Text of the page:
Asian ministers met in Cambodia over the weekend to discuss a regional trade that seeks to cover 16 countries, including three of the region’s largest economies. The meeting was held amid easing tensions between China and the U.S.
According to Nikkei Asian Review, ministers from 16 countries joined in the meeting for the Regional Comprehensive Economic Partnership deal. After Saturday’s meeting, participants agreed to push for “utmost effort” in reaching a deal this year.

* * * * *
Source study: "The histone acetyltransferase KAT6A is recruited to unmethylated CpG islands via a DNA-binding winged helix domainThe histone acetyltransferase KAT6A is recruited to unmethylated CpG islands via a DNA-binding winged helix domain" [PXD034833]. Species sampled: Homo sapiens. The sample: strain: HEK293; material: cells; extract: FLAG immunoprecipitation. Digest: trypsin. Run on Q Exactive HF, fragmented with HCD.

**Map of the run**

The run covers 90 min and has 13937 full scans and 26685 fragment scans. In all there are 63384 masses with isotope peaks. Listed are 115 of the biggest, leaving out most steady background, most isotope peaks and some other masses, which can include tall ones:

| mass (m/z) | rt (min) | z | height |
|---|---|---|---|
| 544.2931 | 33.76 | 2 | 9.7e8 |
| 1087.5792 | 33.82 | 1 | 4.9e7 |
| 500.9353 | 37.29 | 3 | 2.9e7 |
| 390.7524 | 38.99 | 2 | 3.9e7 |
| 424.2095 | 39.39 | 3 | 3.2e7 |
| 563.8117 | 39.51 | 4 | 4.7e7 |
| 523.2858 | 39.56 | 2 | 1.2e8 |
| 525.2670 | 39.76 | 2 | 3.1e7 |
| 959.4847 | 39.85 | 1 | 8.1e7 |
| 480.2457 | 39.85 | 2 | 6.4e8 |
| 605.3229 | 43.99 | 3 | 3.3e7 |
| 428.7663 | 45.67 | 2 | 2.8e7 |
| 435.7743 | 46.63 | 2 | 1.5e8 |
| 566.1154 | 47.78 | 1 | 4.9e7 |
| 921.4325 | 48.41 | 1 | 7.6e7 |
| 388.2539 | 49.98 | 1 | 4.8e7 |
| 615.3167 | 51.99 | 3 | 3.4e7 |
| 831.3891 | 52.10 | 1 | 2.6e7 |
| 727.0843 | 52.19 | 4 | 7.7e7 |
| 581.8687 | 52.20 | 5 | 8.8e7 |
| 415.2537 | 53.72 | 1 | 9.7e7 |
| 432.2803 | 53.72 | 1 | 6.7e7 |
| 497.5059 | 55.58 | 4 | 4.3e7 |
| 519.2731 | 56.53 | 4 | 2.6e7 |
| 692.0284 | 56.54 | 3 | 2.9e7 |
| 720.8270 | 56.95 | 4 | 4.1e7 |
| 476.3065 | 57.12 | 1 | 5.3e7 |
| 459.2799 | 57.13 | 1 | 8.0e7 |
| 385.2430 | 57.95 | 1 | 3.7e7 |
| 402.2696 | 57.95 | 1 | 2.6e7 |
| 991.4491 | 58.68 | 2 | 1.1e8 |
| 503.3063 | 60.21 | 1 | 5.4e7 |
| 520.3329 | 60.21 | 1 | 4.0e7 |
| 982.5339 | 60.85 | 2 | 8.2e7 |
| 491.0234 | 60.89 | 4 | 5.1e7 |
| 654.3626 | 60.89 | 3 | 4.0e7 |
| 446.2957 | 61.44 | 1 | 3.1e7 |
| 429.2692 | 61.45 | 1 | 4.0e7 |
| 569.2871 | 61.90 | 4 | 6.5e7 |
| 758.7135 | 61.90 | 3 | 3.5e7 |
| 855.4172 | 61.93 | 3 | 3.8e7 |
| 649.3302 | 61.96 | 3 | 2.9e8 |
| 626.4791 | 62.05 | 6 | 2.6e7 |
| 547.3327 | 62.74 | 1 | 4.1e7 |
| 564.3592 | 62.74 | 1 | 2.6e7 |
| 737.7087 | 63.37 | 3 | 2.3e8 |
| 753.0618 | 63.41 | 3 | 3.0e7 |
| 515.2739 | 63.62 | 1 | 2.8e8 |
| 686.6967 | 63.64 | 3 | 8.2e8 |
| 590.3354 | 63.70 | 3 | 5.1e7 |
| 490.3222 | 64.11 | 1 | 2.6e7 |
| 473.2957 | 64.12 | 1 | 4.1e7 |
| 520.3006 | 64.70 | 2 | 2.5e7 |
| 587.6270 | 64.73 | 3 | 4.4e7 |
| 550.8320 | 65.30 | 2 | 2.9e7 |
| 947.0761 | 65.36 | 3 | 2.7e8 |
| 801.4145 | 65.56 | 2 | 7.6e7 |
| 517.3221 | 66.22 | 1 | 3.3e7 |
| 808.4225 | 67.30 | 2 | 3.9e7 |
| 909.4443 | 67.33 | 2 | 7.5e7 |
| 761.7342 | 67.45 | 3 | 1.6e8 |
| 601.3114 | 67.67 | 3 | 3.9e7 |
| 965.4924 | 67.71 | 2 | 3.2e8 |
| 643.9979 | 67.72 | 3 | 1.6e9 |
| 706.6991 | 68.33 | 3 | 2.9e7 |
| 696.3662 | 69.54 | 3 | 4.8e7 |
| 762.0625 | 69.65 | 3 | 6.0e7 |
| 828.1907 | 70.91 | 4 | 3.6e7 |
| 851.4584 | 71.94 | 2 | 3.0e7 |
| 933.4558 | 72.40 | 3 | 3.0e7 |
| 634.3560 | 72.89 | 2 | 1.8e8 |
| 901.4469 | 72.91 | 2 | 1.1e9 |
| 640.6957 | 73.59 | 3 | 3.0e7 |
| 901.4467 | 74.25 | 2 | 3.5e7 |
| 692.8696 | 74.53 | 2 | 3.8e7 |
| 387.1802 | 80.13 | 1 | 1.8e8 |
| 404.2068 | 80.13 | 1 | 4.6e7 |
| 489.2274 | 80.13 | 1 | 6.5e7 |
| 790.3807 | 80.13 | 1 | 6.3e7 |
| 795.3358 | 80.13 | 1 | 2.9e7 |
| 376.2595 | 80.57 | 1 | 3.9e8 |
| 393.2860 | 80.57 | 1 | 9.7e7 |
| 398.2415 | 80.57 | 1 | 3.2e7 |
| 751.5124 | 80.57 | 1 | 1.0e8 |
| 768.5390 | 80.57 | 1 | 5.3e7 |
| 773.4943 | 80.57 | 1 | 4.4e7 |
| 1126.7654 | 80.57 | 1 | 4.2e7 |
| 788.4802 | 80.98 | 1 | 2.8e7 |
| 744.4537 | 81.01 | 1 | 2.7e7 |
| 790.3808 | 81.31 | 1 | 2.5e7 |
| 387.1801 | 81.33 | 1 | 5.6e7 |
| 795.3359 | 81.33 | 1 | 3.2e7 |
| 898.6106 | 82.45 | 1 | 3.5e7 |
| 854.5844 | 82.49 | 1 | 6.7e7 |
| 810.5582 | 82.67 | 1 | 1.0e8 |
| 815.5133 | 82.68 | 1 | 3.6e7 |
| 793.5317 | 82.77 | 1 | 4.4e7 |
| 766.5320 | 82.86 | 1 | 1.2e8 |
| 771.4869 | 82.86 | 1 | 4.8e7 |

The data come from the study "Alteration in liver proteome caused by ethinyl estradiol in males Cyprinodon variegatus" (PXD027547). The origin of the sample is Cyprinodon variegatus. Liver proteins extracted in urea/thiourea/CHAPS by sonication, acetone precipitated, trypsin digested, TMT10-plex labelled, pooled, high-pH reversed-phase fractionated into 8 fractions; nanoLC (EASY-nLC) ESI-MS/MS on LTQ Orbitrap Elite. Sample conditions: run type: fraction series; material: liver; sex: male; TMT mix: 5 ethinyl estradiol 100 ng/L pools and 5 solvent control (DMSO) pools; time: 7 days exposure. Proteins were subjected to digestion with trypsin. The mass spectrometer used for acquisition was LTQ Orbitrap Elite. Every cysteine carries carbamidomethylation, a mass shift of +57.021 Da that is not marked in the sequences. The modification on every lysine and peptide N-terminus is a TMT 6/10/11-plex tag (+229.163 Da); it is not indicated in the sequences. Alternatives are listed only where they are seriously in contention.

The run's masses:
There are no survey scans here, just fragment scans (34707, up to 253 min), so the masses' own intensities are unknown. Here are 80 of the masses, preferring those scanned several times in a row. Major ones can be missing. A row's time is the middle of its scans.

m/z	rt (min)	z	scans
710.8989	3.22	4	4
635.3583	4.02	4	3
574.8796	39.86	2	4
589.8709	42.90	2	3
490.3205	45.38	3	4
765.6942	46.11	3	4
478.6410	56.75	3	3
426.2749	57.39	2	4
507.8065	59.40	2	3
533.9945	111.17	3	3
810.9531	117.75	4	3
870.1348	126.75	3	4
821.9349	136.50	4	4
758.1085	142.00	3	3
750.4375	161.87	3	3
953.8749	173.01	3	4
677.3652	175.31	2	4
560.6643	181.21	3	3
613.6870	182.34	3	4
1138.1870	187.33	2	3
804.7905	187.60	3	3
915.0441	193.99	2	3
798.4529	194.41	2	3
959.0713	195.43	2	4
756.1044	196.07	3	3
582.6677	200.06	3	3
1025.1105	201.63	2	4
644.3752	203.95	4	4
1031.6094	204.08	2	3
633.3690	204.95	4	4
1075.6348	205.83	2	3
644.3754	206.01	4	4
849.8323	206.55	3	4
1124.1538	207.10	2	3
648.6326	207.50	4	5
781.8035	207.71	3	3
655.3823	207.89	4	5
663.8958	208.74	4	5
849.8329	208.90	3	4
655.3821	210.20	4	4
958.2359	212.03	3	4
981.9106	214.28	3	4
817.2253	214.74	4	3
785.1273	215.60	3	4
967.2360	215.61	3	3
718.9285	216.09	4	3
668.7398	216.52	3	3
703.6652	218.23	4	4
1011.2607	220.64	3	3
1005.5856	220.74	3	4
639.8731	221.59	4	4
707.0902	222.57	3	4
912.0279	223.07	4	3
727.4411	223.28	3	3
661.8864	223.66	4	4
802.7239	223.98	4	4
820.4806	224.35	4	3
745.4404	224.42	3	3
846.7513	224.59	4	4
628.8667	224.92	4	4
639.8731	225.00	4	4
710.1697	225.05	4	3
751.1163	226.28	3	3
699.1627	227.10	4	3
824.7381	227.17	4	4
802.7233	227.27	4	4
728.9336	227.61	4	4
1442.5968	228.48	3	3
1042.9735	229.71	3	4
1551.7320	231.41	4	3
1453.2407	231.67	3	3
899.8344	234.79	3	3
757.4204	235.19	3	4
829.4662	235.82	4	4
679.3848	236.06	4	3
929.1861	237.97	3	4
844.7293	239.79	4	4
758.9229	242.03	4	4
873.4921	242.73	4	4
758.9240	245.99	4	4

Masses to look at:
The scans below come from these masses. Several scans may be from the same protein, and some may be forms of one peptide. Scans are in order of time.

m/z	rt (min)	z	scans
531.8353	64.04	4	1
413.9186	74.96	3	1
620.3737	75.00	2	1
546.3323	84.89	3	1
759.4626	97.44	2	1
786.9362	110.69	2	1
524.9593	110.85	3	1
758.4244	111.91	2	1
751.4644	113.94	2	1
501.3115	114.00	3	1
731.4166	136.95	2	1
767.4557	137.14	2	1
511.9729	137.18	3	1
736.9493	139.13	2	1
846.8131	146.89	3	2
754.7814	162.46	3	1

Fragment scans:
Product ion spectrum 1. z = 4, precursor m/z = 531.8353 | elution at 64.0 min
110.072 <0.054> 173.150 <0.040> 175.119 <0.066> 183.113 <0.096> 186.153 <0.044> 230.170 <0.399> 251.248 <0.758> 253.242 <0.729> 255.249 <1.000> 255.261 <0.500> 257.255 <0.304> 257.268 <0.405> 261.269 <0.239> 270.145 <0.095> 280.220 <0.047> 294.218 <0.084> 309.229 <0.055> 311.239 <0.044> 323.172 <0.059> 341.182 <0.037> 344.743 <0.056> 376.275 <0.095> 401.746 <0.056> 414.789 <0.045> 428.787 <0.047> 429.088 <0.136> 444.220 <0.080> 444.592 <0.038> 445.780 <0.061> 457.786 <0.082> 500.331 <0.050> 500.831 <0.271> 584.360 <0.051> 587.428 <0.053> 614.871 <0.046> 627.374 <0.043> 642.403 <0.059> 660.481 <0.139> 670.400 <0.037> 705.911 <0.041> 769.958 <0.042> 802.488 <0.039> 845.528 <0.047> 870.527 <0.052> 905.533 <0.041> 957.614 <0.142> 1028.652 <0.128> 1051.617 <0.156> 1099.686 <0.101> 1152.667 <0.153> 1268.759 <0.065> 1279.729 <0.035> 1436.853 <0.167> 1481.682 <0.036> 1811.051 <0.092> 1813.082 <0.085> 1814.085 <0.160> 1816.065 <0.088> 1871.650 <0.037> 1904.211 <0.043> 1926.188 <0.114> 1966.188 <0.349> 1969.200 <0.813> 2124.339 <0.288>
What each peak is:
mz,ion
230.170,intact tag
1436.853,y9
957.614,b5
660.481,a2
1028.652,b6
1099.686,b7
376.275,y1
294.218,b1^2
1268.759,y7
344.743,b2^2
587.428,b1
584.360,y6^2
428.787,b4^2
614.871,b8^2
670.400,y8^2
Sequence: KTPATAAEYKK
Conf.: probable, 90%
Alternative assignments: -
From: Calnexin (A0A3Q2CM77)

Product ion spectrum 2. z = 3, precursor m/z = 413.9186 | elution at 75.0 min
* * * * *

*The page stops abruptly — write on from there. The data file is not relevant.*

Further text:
Japanese Trade Minister Hiroshige Seko said, “If it comes together this year, it will show that the world still wants multilateral free trade frameworks.” Despite efforts to close a deal during the weekend, an insider with knowledge of the negotiations said, “There wasn’t an in-depth discussion.”
India and a couple of other nations hesitated to commit to the deal due to upcoming elections. As a result, no progress was made yet again years after the first meeting was held for the RCEP. Only seven of the proposal’s 18 chapters were agreed on by participating ministers. Among the chapters that did not get an amicable agreement are e-commerce rules and tariffs.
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